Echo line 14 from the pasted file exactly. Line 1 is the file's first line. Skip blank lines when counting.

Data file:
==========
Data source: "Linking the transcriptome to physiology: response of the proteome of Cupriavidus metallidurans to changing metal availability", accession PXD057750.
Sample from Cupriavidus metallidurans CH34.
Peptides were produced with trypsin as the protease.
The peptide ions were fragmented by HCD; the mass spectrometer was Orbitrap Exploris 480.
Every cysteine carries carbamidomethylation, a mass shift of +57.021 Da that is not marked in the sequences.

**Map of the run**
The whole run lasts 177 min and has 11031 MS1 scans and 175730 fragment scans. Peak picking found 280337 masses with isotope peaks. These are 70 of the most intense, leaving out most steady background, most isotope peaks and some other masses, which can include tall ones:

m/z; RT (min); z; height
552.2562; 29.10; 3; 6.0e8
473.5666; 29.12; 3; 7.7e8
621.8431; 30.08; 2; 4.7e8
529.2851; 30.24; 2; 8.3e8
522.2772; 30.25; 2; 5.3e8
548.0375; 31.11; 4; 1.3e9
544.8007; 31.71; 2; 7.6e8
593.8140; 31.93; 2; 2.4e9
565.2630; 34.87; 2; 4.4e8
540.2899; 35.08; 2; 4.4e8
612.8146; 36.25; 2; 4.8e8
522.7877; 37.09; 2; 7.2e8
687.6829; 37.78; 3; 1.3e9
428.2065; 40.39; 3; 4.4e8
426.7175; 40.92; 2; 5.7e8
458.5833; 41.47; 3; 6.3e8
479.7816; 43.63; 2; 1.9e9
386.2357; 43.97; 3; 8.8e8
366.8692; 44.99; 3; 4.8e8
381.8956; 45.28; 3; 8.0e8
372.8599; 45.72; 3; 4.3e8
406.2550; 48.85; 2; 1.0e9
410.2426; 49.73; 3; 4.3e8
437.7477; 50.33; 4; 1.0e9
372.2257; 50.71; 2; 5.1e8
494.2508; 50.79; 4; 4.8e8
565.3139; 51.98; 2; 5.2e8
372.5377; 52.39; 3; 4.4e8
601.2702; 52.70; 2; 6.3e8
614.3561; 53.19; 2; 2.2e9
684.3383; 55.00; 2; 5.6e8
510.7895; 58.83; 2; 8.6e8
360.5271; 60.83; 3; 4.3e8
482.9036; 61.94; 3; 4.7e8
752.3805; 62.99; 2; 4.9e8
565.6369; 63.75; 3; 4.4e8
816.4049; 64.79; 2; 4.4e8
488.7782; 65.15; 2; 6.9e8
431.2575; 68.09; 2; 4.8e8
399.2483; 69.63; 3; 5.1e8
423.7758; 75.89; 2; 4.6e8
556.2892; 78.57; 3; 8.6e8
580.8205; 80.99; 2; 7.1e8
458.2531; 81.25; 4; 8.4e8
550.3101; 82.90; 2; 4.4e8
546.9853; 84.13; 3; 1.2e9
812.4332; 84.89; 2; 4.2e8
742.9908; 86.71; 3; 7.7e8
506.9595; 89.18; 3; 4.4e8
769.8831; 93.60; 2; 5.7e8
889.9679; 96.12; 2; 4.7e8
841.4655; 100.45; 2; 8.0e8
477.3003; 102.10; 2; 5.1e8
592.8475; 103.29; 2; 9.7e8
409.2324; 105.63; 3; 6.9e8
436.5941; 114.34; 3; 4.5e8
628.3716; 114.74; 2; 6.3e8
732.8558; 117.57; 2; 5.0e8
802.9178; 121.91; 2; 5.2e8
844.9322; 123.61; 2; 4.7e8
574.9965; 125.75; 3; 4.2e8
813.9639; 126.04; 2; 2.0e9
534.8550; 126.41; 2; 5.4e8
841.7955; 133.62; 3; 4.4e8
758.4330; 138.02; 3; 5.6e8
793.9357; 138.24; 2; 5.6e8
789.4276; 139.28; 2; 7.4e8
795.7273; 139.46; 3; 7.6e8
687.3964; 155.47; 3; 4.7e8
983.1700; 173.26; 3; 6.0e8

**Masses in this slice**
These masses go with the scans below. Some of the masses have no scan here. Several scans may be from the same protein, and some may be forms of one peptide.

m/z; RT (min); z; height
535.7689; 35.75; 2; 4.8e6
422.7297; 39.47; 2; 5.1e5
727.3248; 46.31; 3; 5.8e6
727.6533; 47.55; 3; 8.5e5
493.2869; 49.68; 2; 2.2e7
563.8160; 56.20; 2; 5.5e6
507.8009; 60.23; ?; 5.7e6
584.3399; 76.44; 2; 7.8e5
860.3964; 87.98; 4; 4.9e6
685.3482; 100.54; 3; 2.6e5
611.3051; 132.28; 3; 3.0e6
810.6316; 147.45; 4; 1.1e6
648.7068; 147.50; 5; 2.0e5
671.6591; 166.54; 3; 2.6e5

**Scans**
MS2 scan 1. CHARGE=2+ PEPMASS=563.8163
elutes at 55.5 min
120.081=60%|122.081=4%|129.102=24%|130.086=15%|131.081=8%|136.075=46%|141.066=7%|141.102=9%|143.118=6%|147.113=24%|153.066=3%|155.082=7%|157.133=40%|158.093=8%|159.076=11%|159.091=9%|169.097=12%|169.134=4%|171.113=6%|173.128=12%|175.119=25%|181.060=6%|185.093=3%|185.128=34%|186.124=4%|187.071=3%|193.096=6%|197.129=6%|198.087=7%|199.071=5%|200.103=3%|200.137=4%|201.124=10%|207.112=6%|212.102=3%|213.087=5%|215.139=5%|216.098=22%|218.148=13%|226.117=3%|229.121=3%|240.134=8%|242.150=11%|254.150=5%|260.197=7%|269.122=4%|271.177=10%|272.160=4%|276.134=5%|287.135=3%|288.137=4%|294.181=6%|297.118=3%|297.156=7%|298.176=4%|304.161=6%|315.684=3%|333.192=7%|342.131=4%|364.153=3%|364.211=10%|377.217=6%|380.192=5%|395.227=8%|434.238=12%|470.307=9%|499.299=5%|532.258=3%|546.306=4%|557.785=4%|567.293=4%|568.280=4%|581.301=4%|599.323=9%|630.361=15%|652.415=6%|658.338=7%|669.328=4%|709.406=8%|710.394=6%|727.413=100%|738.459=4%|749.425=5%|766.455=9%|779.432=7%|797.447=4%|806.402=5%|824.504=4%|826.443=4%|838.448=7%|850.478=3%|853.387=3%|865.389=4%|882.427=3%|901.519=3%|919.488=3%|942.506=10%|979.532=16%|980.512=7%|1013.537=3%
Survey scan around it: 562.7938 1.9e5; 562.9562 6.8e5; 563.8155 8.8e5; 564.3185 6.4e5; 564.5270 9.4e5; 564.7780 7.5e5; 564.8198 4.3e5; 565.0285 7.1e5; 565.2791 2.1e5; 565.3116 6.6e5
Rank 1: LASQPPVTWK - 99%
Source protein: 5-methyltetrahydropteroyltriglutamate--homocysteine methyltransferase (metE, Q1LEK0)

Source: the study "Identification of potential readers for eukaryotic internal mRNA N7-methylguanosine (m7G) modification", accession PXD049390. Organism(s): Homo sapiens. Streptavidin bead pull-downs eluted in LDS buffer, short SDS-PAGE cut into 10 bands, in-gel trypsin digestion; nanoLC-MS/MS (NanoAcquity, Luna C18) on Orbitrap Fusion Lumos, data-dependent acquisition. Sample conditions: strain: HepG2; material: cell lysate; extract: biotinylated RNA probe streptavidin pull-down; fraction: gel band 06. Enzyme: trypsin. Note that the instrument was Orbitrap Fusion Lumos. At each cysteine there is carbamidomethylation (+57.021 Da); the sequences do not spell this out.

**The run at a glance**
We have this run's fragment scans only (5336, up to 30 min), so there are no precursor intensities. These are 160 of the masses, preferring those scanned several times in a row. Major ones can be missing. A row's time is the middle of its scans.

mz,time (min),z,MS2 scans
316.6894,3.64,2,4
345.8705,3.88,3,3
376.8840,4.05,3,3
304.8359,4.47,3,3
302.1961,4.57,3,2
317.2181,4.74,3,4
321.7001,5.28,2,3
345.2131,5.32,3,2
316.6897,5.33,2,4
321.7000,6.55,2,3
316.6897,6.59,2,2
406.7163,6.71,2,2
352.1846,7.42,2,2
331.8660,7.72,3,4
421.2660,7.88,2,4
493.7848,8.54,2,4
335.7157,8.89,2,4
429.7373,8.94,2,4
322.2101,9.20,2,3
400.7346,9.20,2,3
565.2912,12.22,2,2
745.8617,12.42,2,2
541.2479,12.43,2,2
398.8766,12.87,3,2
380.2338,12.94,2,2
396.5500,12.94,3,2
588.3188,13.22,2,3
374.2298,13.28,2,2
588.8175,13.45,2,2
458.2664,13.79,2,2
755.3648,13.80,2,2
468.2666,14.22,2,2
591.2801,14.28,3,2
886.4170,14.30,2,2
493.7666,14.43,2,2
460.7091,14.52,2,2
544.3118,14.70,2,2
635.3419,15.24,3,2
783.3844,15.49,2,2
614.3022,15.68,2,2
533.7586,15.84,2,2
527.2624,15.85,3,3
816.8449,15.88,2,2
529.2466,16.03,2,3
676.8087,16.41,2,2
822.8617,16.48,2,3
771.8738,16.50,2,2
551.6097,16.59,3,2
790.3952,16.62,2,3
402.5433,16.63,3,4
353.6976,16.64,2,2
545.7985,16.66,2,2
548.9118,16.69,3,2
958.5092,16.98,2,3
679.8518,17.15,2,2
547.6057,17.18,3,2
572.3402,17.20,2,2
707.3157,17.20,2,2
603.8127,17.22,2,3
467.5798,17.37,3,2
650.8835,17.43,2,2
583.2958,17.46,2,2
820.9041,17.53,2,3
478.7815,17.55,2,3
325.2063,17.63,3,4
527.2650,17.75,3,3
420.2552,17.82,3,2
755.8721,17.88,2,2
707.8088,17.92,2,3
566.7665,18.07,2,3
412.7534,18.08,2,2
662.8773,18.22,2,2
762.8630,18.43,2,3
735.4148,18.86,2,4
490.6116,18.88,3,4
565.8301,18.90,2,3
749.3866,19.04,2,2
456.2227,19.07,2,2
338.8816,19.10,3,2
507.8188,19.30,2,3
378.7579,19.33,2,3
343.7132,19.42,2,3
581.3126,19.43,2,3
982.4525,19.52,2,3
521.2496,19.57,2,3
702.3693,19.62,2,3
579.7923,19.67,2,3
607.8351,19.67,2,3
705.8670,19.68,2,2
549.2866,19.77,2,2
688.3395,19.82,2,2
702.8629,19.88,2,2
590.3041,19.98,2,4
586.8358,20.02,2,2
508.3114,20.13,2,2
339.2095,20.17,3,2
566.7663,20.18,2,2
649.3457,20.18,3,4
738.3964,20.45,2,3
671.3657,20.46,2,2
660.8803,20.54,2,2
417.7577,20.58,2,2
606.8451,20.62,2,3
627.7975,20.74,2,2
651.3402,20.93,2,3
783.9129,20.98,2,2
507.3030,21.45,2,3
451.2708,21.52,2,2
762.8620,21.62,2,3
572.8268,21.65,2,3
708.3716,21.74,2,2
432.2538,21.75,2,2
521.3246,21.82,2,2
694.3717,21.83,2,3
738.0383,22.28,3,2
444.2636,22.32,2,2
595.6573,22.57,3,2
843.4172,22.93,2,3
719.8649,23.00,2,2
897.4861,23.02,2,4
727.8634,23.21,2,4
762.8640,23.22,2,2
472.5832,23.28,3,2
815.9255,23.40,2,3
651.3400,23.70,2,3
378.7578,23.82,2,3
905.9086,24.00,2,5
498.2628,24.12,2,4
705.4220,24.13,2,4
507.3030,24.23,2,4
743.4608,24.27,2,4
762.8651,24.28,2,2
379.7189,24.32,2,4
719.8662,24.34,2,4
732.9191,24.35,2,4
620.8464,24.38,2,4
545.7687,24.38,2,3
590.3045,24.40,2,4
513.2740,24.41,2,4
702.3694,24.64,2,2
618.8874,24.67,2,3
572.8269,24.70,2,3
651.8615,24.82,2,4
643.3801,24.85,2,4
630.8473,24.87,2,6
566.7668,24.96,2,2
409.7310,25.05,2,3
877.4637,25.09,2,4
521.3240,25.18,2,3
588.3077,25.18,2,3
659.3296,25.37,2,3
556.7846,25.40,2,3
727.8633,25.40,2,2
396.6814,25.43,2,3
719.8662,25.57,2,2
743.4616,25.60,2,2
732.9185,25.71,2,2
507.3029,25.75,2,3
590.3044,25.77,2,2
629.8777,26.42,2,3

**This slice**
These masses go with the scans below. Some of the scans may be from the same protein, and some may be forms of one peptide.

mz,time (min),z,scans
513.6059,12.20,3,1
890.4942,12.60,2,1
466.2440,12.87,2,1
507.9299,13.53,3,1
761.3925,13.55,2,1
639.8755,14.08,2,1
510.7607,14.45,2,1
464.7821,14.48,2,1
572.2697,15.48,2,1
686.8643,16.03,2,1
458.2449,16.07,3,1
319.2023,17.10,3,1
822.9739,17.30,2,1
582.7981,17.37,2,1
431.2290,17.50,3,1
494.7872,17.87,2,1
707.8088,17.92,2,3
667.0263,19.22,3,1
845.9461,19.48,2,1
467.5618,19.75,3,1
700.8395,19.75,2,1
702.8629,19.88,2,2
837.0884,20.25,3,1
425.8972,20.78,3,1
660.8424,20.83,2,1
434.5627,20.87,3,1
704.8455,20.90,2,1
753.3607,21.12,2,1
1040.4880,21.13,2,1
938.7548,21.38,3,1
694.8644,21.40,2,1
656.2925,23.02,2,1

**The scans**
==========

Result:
548.0375; 31.11; 4; 1.3e9